A simple technique for quantitation of low levels of DNA damage in individual cells

X-rays and H202, at relatively low doses, we have demonstrated the detection of DNA damage in individual human lymphocytes

Narendra P. Singh; Michael T. McCoy; Raymond R. Tice; Edward L. Schneider

2006

Scholarcy highlights

  • Human lymphocytes were either exposed to X-irradiation or treated with HzOz at 4°C and the extent of DNA migration was measured using a singlecell microgel electrophoresis technique under alkaline conditions
  • Rydberg and Johanson were the first to directly quantitate DNA damage in individual cells by lysing cells embedded in agarose on slides under mild alkali conditions to allow the partial unwinding of DNA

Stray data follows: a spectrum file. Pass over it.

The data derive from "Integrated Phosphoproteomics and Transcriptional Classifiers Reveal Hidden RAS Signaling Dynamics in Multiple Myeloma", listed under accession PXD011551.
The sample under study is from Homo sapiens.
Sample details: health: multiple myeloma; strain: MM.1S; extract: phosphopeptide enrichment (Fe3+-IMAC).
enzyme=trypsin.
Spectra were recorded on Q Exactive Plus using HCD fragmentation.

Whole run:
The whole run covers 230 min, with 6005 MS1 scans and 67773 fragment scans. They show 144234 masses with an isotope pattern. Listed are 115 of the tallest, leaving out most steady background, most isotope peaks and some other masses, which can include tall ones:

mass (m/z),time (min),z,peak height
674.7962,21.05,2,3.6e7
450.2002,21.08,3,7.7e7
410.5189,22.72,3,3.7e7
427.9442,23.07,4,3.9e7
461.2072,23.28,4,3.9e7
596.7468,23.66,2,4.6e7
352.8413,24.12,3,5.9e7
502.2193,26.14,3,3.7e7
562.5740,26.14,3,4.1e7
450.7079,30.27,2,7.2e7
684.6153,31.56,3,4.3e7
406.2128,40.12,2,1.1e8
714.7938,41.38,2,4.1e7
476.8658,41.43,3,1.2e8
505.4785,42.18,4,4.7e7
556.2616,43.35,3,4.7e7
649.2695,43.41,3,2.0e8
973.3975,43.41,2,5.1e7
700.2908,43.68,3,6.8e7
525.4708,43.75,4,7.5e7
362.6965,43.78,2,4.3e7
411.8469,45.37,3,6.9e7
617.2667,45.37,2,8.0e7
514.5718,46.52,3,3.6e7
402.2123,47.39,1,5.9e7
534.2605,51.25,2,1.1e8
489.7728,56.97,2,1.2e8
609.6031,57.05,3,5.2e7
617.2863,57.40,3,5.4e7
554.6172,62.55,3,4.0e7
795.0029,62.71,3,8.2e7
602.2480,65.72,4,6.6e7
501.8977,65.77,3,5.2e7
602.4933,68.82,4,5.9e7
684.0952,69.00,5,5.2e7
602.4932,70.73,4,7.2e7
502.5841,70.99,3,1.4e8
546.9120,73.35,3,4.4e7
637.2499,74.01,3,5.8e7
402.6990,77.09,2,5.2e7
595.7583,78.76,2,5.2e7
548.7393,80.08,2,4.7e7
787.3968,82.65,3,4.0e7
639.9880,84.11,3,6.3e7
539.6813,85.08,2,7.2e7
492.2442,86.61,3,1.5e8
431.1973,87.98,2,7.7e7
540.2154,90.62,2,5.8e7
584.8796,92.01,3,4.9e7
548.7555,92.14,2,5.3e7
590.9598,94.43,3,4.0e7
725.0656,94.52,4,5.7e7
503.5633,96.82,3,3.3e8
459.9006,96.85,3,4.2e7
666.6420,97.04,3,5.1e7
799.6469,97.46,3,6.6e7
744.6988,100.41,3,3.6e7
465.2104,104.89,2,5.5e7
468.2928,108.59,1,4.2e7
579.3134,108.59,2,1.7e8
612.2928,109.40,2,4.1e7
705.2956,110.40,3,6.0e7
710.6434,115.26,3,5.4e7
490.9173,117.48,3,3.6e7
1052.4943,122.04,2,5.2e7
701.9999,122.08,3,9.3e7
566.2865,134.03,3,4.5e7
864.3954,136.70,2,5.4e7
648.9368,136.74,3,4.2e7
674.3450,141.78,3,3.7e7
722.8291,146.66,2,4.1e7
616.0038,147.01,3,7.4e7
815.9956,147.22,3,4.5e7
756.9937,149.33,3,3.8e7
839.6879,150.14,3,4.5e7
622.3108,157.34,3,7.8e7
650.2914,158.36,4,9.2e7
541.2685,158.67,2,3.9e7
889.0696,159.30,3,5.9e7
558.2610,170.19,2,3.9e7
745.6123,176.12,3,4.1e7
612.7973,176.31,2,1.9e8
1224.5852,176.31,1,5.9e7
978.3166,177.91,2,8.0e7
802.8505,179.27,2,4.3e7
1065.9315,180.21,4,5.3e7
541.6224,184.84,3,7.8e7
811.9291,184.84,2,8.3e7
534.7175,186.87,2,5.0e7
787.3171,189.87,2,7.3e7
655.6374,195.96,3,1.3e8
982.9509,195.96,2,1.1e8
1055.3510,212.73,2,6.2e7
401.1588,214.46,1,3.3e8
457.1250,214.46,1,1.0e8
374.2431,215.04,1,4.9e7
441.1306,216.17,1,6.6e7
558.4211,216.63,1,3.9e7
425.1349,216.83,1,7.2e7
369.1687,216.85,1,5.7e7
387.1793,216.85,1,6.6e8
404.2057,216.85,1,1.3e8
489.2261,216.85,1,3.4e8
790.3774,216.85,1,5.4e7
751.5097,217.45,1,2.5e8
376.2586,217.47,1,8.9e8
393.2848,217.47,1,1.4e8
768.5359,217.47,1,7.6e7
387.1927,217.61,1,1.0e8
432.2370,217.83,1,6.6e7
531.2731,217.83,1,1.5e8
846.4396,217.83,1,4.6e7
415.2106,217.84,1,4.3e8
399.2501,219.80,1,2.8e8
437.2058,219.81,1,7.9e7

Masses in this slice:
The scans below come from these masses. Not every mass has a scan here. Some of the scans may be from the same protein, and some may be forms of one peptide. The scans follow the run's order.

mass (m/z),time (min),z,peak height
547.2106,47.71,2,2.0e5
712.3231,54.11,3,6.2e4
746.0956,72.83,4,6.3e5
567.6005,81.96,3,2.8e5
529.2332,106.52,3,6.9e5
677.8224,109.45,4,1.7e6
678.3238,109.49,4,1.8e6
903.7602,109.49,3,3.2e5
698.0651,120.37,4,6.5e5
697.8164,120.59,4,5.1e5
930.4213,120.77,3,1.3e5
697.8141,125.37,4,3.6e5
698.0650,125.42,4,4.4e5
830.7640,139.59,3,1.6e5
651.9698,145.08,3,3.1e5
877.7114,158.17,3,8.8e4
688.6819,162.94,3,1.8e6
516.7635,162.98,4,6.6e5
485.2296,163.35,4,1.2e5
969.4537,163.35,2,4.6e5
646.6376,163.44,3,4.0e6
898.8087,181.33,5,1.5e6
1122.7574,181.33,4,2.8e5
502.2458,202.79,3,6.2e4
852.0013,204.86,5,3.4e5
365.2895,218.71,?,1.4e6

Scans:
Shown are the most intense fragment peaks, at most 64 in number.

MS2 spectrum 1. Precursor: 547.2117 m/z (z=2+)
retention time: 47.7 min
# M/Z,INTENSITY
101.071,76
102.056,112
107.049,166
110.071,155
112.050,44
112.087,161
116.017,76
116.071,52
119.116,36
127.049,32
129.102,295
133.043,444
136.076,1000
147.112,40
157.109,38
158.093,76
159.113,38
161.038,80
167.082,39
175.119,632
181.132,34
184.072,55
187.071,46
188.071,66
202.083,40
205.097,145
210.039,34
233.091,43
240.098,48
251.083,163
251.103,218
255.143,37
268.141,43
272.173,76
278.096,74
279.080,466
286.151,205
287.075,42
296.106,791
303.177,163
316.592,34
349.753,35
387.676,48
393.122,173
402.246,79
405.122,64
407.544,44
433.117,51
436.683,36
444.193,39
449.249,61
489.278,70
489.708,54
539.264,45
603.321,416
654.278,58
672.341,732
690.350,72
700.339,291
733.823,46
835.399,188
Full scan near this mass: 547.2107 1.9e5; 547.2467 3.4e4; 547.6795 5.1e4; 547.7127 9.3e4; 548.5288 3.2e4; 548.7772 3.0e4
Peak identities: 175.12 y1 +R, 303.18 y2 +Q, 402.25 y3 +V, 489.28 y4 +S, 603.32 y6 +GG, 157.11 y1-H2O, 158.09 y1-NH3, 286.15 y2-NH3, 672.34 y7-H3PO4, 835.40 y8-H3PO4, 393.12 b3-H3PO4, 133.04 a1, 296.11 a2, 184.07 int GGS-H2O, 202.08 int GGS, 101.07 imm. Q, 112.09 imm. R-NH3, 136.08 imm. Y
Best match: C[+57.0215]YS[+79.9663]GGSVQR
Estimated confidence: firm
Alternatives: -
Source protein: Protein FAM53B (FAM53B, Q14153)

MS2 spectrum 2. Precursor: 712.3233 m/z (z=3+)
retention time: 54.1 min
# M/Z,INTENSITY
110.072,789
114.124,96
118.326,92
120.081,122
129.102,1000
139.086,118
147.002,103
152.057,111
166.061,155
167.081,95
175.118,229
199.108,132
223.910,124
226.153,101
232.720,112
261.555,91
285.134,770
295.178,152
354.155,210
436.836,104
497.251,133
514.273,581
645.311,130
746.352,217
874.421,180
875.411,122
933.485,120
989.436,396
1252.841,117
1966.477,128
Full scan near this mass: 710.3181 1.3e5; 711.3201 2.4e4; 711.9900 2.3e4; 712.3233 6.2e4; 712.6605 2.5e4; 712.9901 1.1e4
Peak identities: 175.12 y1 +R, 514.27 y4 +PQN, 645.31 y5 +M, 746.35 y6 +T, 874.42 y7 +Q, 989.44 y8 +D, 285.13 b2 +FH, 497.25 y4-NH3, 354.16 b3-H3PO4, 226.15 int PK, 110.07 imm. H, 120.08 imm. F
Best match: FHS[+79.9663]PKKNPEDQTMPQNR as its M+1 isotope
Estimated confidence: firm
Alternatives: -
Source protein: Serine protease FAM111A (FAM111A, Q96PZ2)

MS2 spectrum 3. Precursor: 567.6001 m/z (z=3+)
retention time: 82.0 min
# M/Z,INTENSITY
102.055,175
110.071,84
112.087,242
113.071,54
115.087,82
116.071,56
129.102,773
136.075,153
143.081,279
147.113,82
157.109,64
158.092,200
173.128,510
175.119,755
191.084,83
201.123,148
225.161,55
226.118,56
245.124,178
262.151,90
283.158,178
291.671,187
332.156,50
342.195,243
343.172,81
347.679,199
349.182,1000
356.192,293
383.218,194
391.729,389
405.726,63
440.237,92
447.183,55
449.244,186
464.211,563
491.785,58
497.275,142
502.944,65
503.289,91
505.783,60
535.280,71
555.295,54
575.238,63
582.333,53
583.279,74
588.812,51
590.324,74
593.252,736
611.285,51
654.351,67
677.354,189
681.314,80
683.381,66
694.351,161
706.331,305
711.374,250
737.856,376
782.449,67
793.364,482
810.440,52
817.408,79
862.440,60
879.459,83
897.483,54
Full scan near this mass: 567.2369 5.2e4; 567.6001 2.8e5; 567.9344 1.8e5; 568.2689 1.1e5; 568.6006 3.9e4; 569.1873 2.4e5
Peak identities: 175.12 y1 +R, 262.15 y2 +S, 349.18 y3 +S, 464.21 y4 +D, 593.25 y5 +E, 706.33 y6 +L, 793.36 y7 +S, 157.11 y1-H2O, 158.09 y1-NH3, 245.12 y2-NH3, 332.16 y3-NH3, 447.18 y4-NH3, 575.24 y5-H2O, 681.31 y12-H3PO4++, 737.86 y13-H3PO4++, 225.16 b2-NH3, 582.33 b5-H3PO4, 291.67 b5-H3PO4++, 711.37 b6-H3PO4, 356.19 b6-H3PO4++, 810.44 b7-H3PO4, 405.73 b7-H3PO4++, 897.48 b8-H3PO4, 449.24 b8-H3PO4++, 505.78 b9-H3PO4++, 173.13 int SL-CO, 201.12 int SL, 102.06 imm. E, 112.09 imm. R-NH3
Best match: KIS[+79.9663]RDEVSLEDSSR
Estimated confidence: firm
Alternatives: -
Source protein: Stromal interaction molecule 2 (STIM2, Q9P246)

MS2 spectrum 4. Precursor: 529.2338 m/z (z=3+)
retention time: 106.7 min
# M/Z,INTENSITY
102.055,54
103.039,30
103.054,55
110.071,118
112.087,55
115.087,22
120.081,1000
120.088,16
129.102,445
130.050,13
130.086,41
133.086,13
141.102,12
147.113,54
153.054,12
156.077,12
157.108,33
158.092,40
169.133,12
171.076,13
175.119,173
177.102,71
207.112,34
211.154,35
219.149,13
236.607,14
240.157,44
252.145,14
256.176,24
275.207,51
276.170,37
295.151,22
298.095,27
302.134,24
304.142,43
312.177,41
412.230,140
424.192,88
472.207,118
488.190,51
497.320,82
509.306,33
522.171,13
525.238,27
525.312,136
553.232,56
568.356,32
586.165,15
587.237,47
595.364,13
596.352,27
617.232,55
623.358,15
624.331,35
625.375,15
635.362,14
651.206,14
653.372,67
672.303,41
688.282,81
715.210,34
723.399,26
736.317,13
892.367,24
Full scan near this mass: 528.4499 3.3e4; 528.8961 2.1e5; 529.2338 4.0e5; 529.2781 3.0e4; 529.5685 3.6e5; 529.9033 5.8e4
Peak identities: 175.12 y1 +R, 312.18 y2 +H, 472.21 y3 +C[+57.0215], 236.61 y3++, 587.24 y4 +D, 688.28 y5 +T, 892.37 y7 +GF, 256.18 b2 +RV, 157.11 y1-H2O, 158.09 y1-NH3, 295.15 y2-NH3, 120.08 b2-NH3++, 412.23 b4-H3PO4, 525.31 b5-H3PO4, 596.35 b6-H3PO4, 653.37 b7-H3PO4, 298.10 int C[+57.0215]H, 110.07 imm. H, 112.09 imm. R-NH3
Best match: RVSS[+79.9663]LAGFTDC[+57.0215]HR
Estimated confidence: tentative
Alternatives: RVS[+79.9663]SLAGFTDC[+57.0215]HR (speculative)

• Under the electrophoretic conditions used, no migration of DNA occurred among the majority of the control cells and an approximately linear increase in the length of DNA migration was observed for doses between 25 and 100 rads
  • By 200 rads, the length of migration appeared to plateau, while the extent of DNA damage in cells exposed to greater doses was too great to permit an accurate measurement of the migration pattern
  • In contrast to the relatively homogeneous DNA migration patterns observed for lymphocytes exposed to X-rays, extensive differences in the length of DNA migration, and in the extent of DNA damage, were observed among cells exposed to H202
  • X-rays and H202, at relatively low doses, we have demonstrated the detection of DNA damage in individual human lymphocytes
  • Since the length of migration depends upon the percentage of agarose in the gel and upon the duration of electrophoresis, it should be possible by using either higher-percentage agarose gels or shorter electrophoretic times to quantitate greater amounts of DNA damage in single cells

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